The Resolution Project Book Six: Appointment in Samarra (1934)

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books / the resolution project

“What was there about Reilly that caused him to say to himself: ‘If he starts on more of those moth-eaten stories I’ll throw this drink in his face.'” – Julian English

So, as expected, my scheme to read all of the books in alphabetical order has become a dismal failure, owing to the vagaries of the Edmonton Public Library’s holds system, which seems to favour people who were there first, for whatever reason. Still, I plan to keep the convention of naming these entries according to their placement on the Time Magazine list, as it will make searching for books I’ve read previously a lot easier to do this way. Oh, and for the record, the fifth book on the list, George Orwell’s Animal Farm, is a skip book for me, as I read it in high school. I wouldn’t mind going back to it though, perhaps after my task is through.

Cover for Appointment in Samara, by John O'Hara

Appointment in Samarra, by John O’Hara

In the fictional city of Gibbsville, Pennsylvania, Julian English is a moderately successful Cadillac dealer, a status owing more to his distinguished parentage more than any sort of merit he himself possesses. English and his wife Caroline are one of the main power couples in their circle of the hardscrabble (for poor people) coal-mining town, part of an elite group of country club-frequenting upper class folk for whom reputation is absolutely everything. With the aforementioned thought briefly passing through the head of Julian English, though, the fate of the young man is set in stone with everything coming to a head in three days over a post-Christmas weekend. After he throws his drink at nouveau-riche douchebag Harry Reilly, the clock starts ticking for English’s own meeting with death (the title refers to a folk tale about a man who freaks out after meeting the embodiment of Death in a marketplace, then runs to Samarra, not knowing that Death was actually planning to meet him there as well).

For me, the real draw of this novel, other than its short length, was how it describes the lives and petty squabbles of upper-class country club types in 1930s America. Unlike Bellow’s The Adventures of Augie March, whose eponymous hero also frequented such places when he was in the company of a well-heeled dame (but never really set the stage for you much), O’Hara definitely brings you into the club lifestyle, which on the one hand sounds absolutely decadent to me, while at the same time incredibly boring. Drinking bootlegged scotch and rye (or in some cases straight-up bathtub gin, heh) all day while passing time with your cronies at the club sounds fairly entertaining to me, especially when you describe some of the alternatives to this lifestyle with passages like this one, from the mind of low-level mafioso Al Grecco:

“But that was not possible here, at the Stage Coach. It was a woman’s place. All dance places. night clubs, road houses, stores, churches, and even whorehouses – all were women’s places. And probably the worst kind of woman’s place was a place like this, where men put on monkey suits and cut their necks with stiff collars and got drunk without the simple fun of getting drunk but with the presence of women to louse things up.” (p. 144)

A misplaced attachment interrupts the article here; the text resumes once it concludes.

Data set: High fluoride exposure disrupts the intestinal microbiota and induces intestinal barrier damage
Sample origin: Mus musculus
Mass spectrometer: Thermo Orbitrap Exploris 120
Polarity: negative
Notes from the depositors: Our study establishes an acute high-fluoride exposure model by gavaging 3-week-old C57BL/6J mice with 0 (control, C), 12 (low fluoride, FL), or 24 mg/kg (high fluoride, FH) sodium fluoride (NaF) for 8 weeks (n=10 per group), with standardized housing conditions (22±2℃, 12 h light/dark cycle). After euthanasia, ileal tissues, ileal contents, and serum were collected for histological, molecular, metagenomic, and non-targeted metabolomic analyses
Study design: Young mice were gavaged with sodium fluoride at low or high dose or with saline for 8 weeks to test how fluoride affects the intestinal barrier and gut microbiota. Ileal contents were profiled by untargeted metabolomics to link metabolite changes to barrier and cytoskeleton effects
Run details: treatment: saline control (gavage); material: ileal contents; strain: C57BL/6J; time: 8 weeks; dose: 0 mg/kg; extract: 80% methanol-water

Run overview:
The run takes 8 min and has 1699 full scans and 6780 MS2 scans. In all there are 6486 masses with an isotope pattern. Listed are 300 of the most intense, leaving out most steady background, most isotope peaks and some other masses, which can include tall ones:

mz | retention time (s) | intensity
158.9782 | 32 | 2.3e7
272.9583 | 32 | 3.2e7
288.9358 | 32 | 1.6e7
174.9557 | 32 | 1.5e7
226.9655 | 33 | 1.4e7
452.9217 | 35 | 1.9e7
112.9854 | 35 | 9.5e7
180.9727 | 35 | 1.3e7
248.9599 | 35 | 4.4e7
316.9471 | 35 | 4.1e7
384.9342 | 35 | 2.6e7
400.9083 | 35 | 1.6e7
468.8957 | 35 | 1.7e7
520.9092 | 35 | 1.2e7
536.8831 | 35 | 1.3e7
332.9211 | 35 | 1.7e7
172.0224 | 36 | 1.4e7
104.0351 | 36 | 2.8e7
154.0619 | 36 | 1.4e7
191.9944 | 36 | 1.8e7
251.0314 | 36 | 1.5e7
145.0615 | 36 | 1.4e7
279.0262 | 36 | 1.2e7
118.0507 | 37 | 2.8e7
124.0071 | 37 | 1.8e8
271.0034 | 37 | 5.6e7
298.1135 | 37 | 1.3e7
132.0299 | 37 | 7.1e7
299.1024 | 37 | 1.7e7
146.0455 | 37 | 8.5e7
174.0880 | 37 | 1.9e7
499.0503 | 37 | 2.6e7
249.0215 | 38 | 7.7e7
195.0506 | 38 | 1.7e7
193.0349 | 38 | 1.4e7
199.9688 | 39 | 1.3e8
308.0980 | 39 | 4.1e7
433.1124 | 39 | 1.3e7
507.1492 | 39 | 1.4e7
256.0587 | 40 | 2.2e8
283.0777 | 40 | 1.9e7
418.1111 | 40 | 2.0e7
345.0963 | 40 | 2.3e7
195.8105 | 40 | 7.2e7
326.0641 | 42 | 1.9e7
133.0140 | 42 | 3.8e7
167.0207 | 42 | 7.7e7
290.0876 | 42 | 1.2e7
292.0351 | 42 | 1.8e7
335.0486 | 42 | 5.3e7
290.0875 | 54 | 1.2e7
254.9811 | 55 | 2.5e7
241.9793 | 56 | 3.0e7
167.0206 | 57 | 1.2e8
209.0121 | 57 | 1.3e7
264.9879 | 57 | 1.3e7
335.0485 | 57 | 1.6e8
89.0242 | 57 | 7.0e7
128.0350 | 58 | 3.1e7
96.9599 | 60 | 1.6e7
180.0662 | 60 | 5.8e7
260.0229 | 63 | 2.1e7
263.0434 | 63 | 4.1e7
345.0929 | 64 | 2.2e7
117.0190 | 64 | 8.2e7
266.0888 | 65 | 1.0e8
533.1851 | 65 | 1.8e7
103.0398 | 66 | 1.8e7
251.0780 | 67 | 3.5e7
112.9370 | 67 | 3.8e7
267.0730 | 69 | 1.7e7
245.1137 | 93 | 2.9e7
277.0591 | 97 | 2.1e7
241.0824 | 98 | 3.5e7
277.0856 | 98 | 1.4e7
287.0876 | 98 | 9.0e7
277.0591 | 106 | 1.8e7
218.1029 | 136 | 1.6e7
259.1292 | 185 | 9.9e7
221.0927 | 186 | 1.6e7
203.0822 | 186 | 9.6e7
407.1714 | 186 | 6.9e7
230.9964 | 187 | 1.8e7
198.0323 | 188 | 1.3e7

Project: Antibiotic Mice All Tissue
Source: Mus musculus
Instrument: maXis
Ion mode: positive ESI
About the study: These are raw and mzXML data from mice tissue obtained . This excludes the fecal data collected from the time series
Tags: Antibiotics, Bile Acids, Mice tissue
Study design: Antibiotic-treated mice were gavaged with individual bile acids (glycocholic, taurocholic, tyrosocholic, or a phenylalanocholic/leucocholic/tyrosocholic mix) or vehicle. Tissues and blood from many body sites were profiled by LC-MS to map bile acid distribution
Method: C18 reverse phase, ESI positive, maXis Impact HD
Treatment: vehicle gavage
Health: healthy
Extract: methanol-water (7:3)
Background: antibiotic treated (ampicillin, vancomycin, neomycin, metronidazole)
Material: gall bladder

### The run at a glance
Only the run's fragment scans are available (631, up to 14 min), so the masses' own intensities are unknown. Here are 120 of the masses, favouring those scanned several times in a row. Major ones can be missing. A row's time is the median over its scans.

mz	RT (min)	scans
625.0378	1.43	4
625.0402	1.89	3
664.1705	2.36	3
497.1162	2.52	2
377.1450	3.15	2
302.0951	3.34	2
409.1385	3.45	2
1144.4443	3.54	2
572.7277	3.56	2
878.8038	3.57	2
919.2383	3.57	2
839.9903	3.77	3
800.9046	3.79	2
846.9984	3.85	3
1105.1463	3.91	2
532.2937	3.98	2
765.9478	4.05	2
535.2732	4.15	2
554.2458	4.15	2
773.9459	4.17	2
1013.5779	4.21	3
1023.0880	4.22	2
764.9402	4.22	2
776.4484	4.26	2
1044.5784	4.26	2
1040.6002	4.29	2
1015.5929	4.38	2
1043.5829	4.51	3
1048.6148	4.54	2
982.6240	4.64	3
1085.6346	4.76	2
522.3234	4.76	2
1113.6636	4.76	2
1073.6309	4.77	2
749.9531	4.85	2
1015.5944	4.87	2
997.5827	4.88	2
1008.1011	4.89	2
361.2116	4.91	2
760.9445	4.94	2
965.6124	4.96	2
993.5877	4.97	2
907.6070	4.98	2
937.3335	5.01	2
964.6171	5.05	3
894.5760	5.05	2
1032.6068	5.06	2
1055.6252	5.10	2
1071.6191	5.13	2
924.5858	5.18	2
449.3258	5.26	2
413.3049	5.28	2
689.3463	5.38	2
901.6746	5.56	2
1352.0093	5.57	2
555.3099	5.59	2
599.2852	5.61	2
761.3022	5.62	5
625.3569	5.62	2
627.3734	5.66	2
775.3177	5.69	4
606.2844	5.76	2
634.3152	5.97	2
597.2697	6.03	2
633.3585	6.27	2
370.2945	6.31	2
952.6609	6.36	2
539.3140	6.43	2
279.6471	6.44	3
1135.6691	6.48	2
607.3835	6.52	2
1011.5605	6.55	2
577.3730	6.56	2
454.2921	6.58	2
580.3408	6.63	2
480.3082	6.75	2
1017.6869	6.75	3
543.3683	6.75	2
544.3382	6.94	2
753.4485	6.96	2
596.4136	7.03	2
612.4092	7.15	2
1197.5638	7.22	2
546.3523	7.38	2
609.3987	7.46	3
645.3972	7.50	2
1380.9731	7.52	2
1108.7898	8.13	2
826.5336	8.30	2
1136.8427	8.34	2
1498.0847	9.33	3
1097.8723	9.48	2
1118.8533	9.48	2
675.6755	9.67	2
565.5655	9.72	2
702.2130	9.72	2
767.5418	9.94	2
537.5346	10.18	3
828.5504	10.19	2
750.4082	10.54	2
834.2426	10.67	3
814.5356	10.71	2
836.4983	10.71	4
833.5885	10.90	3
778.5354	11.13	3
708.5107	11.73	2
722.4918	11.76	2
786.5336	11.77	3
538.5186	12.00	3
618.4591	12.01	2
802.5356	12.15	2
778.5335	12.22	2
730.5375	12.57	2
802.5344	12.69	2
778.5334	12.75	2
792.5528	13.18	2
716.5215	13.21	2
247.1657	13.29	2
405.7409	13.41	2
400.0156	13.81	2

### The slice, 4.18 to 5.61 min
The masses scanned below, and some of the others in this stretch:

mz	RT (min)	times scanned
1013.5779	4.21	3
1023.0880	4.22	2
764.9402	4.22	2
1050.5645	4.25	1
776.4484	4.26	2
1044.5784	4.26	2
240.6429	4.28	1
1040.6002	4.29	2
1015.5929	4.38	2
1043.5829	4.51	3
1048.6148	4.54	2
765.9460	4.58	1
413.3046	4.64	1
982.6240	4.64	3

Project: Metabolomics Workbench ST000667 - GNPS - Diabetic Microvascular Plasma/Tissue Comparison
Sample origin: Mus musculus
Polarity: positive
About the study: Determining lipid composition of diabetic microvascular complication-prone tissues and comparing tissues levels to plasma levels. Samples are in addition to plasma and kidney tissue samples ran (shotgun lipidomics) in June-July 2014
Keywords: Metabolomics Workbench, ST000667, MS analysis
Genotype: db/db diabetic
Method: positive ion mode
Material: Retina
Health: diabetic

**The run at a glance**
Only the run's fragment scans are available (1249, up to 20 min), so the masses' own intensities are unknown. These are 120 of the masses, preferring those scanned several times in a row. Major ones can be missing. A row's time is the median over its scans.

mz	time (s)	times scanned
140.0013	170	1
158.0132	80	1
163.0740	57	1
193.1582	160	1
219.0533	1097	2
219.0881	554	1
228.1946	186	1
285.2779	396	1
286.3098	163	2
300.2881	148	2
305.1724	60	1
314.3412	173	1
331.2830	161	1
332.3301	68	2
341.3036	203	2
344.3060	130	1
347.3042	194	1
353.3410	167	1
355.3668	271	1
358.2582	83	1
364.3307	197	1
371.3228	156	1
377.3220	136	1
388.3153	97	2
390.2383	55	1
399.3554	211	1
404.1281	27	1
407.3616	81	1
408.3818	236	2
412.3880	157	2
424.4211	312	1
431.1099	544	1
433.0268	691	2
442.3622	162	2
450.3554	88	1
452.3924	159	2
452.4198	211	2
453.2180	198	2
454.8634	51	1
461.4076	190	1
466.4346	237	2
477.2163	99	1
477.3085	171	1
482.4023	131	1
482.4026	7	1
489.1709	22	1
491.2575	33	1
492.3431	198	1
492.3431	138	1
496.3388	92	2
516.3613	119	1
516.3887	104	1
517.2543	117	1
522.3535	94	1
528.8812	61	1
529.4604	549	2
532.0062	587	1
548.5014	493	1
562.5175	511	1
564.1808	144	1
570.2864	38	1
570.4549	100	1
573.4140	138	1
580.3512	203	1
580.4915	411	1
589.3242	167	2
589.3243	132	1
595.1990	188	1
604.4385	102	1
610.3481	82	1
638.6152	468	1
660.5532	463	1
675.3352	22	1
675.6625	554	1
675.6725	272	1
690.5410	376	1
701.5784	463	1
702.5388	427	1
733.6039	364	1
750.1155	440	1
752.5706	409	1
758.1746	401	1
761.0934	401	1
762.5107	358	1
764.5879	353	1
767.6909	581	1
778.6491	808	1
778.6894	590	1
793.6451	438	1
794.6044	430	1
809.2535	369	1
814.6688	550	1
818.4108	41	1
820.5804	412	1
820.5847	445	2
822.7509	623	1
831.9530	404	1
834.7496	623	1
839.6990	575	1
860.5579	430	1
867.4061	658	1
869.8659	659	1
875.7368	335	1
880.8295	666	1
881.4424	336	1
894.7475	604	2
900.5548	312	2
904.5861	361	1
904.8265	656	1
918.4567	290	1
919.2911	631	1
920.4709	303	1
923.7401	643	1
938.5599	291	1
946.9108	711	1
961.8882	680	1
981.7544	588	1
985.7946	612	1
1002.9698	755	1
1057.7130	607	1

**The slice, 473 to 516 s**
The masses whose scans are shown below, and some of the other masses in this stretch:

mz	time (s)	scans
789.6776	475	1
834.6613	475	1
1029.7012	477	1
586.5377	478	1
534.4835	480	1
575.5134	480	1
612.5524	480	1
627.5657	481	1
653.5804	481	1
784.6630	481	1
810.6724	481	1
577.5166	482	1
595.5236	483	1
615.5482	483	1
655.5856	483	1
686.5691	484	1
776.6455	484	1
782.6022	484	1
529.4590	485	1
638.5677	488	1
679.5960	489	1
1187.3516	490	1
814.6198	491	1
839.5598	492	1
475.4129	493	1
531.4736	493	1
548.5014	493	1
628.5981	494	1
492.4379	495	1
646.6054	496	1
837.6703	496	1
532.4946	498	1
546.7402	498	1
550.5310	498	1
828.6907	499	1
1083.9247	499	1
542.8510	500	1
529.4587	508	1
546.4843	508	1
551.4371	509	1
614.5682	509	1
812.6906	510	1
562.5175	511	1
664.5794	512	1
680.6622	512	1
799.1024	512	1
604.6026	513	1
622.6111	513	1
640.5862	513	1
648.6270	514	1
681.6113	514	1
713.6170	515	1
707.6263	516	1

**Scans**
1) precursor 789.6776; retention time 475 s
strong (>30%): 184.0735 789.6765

The descriptions of the minutiae of dancing, though, sounded both boring and exasperating to me (not to read about, but if you actually had to do this sort of thing on a regular basis, of course). It’s interesting on a sociological level to see how stag lines worked, and how many dances you should have with married women and unmarried ones, but it just seemed like a lot of work when everyone hates each other anyway. While I’ve never really enjoyed frequenting nightclubs on a regular basis in our time, there’s something to be said for drunkenly groping people on the dance floor rather than being all civilized about it. It is interesting to see the 1930s societal attitude towards dating though, which hinges on having many dates with different people in order to increase your prospects, which our STI-fearing culture has made a relic of the past and Archie Comics.

If I had to describe the relationship between the main couple of the book, in addition to their attitudes toward the scene occurring around them, the closest I can come up with would be Revolutionary Road, the movie of which definitely made me think twice about ever getting married. I haven’t read the book, it’s on the list though, so I anticipate I’ll encounter it around October or so.

Here’s what Lacayo says about this book:,28804,1951793_1951936_1952091,00.html

“‘Don’t go,’ he said. He wanted to call her all kinds of bitches.'” Julian English, upon his being rebuffed by a gossip columnist. Possibly one of the greatest lines ever written.

Total Pages read: 1345 pp

Next up on the Resolution Project: Philip Roth’s American Pastoral (1997), for real this time.

The Author

Matt Bowes is a self-proclaimed cultural commentator/arbiter of good taste from Edmonton, Alberta. He enjoys movies and books, and writes about them sometimes at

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